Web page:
Four out of five Mexicans turned down Cuban and Russian COVID-19 vaccines


Four out of five people in Mexico who got influenza shots so far this year turned down the government’s recommendation that they get Russian or Cuban COVID-19 boosters at the same time, officials said Tuesday.

Assistant Health Secretary Ruy López Ridaura attributed the high refusal rate to people being reluctant to get two vaccines at the same time.

“People have a certain reluctance to get simultaneous vaccinations,” López Ridaura said.

But the population eligible for flu and COVID-19 shots — people over 60 and people with underlying health problems — are considered high-risk, and Mexicans in those groups had extremely high take-up rates for COVID-19 vaccines in 2021 and 2022, according to the Health Department.

Some people appear to simply distrust the Russian Sputnik and Cuban Abdala vaccines, both designed in 2020 for variants prevalent at the time.

“It is an old antigen, it’s as if they were going to give me an influenza vaccine from 2020,” said Andreu Comas, a professor of medicine at the Autonomous University of San Luis Potosi. “There are no studies regarding the effectiveness of both of these vaccines against the (current) variants.”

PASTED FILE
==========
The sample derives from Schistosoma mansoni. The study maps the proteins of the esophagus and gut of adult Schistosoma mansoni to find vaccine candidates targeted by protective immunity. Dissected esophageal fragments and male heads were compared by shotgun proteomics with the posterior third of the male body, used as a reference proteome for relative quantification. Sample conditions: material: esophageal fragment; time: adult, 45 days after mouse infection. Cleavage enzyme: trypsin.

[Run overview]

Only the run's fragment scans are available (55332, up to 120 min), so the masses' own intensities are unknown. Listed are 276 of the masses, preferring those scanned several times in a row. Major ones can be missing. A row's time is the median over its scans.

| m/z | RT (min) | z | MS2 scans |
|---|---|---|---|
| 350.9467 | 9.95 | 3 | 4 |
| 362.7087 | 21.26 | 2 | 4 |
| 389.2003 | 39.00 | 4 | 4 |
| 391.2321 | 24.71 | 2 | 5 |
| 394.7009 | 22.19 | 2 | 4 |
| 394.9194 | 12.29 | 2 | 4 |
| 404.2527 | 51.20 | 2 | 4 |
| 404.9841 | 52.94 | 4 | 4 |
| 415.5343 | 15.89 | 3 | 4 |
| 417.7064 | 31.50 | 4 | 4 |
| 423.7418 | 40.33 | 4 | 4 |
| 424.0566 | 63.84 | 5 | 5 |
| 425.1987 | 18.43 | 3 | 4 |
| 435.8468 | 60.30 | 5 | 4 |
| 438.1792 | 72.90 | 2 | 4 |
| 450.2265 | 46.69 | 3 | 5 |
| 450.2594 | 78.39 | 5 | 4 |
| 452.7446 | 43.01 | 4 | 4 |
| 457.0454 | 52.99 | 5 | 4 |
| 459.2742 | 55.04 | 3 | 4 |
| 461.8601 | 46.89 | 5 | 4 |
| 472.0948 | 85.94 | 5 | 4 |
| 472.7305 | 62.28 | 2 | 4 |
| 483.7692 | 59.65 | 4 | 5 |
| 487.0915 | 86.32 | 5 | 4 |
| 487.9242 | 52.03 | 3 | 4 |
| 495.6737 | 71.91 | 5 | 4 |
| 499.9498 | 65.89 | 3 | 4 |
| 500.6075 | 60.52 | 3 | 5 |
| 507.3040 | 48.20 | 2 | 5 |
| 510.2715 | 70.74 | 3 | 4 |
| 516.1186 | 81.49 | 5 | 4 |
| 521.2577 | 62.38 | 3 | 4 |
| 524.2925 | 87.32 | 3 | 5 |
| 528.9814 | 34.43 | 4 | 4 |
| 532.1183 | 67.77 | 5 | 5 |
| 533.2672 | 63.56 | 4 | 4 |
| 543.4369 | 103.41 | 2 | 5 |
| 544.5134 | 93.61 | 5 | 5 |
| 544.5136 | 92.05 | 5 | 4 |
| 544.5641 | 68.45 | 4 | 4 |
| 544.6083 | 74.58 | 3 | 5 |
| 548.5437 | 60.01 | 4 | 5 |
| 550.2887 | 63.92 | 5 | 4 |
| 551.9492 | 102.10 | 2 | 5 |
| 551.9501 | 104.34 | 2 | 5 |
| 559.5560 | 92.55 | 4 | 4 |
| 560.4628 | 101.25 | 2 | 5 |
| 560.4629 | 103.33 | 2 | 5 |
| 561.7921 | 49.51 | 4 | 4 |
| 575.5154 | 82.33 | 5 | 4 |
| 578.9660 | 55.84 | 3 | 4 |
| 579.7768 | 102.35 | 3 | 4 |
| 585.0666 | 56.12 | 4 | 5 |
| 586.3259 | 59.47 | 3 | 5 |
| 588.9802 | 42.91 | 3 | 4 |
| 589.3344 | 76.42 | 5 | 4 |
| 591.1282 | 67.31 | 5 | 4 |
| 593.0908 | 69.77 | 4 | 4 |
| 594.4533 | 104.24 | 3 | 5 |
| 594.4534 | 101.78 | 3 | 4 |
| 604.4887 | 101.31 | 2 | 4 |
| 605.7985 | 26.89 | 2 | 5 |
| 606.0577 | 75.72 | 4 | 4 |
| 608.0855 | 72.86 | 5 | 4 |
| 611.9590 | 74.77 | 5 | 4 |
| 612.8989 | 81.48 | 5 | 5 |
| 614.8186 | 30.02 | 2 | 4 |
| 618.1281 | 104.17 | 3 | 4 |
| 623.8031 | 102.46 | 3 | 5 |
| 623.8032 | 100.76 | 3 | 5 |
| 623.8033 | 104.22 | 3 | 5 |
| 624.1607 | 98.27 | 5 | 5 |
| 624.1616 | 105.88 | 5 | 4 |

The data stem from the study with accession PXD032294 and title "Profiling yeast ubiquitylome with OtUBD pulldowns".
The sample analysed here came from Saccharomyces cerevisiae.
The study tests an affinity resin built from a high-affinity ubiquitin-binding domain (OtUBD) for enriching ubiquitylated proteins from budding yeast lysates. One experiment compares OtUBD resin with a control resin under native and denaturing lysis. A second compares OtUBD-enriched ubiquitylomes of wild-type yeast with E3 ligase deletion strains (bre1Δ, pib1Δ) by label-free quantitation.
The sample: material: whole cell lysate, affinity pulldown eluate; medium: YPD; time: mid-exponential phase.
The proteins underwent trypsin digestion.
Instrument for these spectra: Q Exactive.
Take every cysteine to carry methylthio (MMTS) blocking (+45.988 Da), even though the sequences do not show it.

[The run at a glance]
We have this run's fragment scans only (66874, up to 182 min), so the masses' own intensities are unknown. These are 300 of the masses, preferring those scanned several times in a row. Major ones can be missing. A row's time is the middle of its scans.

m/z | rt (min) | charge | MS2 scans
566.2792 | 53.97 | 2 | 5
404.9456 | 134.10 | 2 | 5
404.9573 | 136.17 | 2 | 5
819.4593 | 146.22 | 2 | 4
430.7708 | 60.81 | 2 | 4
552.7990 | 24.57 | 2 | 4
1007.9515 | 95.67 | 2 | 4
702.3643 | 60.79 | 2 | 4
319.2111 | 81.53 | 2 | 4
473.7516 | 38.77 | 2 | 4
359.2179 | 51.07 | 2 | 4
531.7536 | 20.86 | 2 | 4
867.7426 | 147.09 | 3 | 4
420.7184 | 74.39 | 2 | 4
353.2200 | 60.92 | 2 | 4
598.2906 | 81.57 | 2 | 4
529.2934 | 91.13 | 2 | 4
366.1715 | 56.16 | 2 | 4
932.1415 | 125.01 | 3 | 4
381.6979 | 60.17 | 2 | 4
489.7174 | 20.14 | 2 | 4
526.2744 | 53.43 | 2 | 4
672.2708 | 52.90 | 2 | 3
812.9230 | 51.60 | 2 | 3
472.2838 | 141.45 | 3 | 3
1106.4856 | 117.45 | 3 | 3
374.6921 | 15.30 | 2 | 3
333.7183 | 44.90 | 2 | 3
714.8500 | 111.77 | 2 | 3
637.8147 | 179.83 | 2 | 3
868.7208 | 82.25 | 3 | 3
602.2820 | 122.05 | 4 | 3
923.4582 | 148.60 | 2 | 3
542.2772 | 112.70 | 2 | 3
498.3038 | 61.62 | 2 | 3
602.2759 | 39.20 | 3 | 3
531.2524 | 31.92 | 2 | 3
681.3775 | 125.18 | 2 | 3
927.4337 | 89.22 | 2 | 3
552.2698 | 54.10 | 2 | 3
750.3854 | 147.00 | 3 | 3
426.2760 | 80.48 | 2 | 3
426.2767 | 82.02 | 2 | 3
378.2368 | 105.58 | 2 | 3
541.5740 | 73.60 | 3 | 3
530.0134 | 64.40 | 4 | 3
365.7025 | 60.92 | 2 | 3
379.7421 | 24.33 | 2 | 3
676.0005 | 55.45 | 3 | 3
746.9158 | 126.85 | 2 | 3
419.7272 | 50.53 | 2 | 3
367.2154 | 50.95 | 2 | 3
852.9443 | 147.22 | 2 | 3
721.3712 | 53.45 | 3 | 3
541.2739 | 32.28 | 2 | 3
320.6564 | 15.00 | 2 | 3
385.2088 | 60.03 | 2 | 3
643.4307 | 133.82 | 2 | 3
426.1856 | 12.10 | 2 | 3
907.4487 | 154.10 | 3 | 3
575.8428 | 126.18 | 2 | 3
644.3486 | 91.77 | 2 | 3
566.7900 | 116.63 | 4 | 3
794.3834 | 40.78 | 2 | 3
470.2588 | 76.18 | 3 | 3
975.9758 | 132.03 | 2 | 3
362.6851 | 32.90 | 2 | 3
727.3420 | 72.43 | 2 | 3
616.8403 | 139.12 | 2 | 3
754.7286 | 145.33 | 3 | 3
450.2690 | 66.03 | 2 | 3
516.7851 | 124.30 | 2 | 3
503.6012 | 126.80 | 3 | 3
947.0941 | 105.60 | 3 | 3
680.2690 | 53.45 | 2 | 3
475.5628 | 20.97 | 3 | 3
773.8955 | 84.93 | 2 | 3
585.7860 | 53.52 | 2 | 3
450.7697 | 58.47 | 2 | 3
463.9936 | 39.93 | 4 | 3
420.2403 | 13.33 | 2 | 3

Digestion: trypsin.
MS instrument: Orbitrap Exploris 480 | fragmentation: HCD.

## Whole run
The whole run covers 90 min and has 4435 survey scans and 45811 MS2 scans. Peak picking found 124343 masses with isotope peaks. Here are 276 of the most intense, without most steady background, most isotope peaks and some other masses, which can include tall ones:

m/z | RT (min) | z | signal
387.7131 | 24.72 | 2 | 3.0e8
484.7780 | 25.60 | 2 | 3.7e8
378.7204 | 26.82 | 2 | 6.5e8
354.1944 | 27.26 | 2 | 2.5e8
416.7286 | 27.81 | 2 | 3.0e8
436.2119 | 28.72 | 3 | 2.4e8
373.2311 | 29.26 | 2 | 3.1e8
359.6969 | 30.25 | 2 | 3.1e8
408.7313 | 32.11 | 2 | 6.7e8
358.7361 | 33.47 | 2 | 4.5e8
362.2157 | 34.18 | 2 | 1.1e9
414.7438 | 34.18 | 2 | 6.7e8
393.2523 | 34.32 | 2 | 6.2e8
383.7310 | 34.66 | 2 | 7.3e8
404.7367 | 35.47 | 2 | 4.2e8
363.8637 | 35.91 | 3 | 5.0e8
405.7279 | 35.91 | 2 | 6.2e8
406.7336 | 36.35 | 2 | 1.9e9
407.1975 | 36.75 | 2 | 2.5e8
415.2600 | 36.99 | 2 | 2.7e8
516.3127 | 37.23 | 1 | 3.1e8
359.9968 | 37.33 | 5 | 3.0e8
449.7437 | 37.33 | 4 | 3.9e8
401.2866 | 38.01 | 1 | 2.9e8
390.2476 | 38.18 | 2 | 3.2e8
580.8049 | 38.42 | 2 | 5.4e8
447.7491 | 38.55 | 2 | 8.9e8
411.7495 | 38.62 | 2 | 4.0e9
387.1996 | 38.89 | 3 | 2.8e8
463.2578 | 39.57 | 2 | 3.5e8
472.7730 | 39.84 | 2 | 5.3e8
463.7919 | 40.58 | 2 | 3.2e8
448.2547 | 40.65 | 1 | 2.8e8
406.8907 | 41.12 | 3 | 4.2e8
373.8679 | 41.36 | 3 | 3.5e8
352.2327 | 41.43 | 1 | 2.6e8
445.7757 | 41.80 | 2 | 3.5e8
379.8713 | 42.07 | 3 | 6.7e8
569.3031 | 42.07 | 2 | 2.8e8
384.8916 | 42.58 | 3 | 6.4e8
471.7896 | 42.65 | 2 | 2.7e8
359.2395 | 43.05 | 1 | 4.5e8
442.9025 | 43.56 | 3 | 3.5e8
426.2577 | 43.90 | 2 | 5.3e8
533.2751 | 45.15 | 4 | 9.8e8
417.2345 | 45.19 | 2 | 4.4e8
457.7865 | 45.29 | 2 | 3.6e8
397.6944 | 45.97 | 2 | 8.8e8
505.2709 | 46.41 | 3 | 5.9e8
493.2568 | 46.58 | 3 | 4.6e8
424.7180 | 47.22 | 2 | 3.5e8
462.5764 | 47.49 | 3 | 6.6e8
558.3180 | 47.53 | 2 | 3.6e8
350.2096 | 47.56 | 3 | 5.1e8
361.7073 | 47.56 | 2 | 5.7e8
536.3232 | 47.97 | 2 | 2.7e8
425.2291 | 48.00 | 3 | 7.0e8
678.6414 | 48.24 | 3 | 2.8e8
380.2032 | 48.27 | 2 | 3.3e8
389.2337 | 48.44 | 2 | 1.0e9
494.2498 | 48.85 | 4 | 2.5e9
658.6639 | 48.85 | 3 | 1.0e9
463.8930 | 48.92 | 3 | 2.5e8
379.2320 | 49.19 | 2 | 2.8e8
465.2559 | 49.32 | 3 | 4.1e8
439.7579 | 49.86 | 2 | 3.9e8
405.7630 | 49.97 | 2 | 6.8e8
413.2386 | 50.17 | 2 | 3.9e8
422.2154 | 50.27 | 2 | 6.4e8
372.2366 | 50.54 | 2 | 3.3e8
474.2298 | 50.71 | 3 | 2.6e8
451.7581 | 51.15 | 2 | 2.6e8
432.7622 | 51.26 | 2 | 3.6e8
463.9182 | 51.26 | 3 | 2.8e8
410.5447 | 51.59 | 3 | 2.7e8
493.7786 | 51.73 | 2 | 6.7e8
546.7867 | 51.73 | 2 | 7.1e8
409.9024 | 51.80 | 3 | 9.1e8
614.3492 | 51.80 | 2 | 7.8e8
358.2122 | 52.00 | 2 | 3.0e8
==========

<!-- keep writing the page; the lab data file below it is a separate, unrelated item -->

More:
Mexico has bought millions of doses of the Russian and Cuban vaccines. The original plan was to administer around 20 million shots, but only about 1.9 million people, or 9.5% of those eligible, have agreed to take them since the vaccination campaign started in mid-October.

In contrast, 10 million people got the influenza shot in the same period.

President Andrés Manuel López Obrador has been a big supporter of Cuba, hiring Cuban doctors, buying vaccines and construction materials from Cuba, and supplying oil to the island.

Meanwhile, Mexico has held up approval for Pfizer and Moderna COVID-19 boosters, both of which were designed to work against the COVID variants currently circulating. While those shots have been approved for use in the United States since September, they may not be available for Mexicans until 2024.

Source: Reuters

The Mexico City Post